How to Choose the Ideal Wood Species for Your Design Project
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How to Choose the Ideal Wood Species for Your Design Project

Posted on: March 16th, 2017 by reclaimed No Comments

When it comes to choosing the right species of wood for a design project, there are a variety of factors to consider. While the overall look is dependent on the species, it’s also important to focus on species’ sustainability, eco-friendliness, and durability, which will allow that ideal look to remain longterm. Fortunately, our information below will lead you through the process of picking the right species for you and your clients.

All species of wood have different levels of hardness based on their unique cellular structures. Hardwoods include wood from fruit or nut bearing deciduous trees. These leafy trees include oak, cherry, maple, and beech, and can be found growing throughout North American forests. Trees that produce softwoods, such as pine, cedar, fir, and spruce, are conifers and have needles in place of leaves.

While hardwoods, as their name implies, are harder and more durable than softwoods, their hardness varies widely. Therefore, certain species may not be suitable for all applications. The Janka Rating System, shown above, ranks species’ hardness, making it easier to choose the appropriate one. For example, if you’re in need of tables that will be placed in high-traffic areas, like in restaurants or hotels, it’s best to choose hickory, hard maple, or white oak. Although you may prefer aspen’s grain pattern and color over beech’s, aspen will not be able to withstand constant wear and tear as well as beech. Choosing aspen for a high traffic purpose may cause dents, splitting, and bowing, resulting in a quicker replacement.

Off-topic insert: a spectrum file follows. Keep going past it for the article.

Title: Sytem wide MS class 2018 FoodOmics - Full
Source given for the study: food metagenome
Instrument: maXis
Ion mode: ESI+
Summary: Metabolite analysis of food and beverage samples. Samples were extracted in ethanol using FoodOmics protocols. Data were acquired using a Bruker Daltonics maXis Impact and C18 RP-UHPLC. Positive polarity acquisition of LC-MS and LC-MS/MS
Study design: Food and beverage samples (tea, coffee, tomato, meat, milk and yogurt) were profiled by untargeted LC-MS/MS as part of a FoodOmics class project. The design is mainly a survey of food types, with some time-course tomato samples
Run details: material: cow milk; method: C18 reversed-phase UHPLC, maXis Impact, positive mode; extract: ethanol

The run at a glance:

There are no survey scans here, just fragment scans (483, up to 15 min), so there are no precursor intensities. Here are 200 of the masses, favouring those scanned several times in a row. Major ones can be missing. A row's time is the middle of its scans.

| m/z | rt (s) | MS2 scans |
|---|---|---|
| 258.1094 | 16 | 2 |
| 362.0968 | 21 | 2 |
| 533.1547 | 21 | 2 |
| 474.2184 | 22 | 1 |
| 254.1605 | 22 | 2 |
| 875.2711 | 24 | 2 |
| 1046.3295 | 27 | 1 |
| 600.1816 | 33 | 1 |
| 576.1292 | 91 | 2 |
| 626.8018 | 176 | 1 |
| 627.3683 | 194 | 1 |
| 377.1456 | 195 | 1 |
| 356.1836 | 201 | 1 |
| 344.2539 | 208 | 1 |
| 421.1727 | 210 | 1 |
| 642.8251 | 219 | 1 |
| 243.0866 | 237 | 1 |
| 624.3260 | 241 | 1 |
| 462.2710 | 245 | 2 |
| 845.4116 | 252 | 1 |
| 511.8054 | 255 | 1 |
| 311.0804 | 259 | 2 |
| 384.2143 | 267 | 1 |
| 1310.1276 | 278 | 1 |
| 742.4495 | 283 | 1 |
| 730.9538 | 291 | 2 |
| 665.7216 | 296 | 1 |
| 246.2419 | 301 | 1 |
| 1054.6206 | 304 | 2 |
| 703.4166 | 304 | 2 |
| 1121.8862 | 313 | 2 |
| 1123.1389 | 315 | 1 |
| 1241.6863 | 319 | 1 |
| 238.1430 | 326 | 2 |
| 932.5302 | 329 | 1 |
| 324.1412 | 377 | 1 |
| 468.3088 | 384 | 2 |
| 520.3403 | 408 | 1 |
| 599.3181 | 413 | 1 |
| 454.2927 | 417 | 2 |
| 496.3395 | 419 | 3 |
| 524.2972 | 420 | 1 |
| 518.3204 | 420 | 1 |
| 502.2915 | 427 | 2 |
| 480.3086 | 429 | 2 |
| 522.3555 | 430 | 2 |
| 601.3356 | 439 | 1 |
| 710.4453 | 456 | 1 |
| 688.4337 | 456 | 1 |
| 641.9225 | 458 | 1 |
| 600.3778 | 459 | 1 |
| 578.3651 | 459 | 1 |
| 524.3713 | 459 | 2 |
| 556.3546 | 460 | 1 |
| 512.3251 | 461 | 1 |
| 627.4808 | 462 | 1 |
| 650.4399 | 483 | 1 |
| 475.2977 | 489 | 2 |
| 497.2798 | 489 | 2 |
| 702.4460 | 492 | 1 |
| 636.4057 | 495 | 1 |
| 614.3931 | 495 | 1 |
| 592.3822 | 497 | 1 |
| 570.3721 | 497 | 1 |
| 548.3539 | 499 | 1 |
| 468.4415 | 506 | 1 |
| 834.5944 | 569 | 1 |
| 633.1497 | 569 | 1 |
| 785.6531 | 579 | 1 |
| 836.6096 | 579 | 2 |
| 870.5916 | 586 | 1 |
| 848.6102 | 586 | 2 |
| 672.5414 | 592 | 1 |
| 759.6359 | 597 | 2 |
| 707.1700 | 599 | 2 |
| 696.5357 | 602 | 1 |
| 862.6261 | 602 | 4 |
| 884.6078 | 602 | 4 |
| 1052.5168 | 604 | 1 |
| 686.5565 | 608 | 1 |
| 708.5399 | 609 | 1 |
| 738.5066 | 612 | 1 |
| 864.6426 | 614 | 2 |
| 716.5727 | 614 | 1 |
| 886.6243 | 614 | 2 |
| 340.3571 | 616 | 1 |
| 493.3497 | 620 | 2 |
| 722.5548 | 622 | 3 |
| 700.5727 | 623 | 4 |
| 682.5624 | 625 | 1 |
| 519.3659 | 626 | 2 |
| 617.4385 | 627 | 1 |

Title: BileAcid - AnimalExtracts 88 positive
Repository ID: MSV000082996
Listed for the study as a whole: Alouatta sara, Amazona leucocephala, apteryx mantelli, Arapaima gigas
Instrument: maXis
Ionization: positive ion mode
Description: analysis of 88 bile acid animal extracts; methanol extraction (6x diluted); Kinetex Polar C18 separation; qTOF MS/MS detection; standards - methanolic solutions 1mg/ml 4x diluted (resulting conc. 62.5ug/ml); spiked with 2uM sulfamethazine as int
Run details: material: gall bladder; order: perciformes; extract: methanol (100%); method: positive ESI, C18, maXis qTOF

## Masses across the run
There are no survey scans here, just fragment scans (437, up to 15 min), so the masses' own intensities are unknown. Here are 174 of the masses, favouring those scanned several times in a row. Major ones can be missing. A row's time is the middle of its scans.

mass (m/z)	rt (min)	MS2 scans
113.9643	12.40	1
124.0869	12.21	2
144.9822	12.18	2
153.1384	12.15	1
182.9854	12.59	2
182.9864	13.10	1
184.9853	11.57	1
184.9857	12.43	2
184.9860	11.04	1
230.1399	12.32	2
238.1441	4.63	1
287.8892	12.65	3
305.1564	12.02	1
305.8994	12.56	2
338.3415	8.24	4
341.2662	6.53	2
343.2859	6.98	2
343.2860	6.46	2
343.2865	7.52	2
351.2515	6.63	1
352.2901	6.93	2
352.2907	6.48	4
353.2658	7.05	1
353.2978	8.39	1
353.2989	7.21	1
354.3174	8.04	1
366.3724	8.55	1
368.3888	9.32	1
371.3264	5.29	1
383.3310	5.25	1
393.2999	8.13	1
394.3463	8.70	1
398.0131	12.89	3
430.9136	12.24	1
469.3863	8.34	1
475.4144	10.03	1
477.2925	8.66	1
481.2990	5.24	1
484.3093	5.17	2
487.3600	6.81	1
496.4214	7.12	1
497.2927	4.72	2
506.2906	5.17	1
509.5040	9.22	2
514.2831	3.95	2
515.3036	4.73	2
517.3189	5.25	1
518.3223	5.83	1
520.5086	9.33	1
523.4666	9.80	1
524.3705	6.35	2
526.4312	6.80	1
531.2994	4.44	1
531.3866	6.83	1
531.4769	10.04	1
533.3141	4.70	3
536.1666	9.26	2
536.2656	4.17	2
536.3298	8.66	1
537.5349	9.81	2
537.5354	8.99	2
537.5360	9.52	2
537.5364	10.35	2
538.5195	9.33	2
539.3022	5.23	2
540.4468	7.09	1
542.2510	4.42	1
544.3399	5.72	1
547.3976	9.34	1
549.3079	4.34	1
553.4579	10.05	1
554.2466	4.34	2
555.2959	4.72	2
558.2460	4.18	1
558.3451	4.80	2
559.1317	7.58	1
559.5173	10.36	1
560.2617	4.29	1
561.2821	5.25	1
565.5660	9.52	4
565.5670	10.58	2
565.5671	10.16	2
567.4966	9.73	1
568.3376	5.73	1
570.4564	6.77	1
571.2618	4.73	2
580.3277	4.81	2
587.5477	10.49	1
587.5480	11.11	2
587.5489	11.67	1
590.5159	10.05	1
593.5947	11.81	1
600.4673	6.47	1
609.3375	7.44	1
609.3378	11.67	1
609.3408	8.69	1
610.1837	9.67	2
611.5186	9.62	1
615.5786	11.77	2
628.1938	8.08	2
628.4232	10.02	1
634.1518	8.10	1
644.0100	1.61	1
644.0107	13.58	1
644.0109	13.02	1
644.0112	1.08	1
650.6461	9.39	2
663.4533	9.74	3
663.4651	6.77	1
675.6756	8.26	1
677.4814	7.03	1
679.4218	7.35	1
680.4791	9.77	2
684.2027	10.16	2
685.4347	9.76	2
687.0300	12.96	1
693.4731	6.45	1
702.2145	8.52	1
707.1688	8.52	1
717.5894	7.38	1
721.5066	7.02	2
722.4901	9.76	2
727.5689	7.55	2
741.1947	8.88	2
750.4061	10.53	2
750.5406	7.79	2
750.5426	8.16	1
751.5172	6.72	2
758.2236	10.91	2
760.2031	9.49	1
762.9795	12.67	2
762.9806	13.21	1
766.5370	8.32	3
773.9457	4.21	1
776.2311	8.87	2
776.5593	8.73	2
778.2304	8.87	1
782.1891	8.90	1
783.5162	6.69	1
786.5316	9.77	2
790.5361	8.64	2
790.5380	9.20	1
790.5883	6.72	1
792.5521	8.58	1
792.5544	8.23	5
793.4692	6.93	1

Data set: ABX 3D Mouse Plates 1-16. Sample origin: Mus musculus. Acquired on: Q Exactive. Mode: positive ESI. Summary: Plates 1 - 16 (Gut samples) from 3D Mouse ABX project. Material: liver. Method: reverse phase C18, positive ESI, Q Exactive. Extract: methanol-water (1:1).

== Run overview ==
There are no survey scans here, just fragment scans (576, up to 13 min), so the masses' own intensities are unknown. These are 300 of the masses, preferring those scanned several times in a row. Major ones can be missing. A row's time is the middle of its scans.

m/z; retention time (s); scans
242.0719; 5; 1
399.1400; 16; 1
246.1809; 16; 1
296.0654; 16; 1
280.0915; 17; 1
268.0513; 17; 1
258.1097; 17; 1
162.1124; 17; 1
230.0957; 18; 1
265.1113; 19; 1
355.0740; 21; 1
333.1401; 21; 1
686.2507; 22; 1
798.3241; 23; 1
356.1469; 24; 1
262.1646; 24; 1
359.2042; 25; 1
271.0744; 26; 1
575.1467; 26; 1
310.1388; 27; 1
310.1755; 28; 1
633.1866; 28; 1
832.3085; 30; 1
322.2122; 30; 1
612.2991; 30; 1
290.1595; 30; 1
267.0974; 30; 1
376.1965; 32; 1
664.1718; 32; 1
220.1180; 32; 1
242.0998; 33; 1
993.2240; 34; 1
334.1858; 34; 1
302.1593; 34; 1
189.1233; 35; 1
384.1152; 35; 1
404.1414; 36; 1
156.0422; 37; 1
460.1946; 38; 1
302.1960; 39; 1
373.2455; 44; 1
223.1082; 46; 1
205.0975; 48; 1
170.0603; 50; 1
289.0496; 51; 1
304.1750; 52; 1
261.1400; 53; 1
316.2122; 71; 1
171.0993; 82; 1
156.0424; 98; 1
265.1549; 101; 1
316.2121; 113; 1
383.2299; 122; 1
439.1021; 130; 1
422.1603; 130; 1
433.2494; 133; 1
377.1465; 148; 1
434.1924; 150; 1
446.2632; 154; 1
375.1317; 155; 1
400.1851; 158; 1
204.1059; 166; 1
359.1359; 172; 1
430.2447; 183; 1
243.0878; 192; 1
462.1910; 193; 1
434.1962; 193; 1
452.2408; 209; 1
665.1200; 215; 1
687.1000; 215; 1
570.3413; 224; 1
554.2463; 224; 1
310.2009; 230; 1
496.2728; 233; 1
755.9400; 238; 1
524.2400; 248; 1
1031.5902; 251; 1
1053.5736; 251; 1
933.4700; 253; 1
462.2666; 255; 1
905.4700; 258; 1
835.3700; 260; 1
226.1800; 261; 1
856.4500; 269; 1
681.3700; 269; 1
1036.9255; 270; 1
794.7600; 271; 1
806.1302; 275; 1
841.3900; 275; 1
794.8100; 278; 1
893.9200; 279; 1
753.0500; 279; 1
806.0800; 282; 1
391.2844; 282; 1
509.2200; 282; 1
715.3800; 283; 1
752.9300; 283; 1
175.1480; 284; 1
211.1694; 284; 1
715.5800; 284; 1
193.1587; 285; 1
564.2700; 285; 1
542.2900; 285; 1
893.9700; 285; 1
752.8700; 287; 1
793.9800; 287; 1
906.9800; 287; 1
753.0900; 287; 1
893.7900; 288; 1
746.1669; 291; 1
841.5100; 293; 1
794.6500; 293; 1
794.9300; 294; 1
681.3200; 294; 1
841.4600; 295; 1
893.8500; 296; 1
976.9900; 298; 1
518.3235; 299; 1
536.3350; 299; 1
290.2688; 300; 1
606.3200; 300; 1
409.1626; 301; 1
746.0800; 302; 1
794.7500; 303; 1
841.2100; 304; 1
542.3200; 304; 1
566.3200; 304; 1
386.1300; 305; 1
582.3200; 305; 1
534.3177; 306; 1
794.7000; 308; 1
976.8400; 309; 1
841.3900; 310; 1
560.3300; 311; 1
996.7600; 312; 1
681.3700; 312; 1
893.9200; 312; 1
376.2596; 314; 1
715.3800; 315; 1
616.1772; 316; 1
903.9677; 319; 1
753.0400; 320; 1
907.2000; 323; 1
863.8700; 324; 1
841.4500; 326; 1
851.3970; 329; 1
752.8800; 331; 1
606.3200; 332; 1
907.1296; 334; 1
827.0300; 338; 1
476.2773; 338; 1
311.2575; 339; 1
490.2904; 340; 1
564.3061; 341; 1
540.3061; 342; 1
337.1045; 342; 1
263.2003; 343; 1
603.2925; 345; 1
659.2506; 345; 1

Tropical hardwoods are another category of wood. These wood species are imported from other countries and include mahogany, wedge, and teak. While some species of tropical hardwoods are good for a variety of applications, many are not suitable. For instance, bamboo is typically known as a hardwood, but in reality it’s a type of grass. In order to create bamboo flooring, the grass must be glued together, and is actually only expected to last 30 years. Furthermore, the glue used tends to contain urea formaldehyde, which is classified as a probable carcinogen. Having to import bamboo lowers its carbon footprint, as well, making it a non-optimal choice for a healthy planet.

Here at Reclaimed Table, we source only North American hardwoods. Though more expensive than softwoods, we know they will stand up to the pressure of heavy use. Using native hardwoods also ensures a lower carbon footprint than imported wood. Many imported species don’t even adhere to the quality standards and safe manufacturing practices found in the U.S.

Finally, we use only hardwoods in lieu of veneers or laminates that may off-gas harsh chemicals into the air and aren’t durable substitutes. This use ensures that our products are healthy for you and the environment and will continue to last well into the future.

If you need help deciding on the ideal wood species for your next project, feel free to contact us today!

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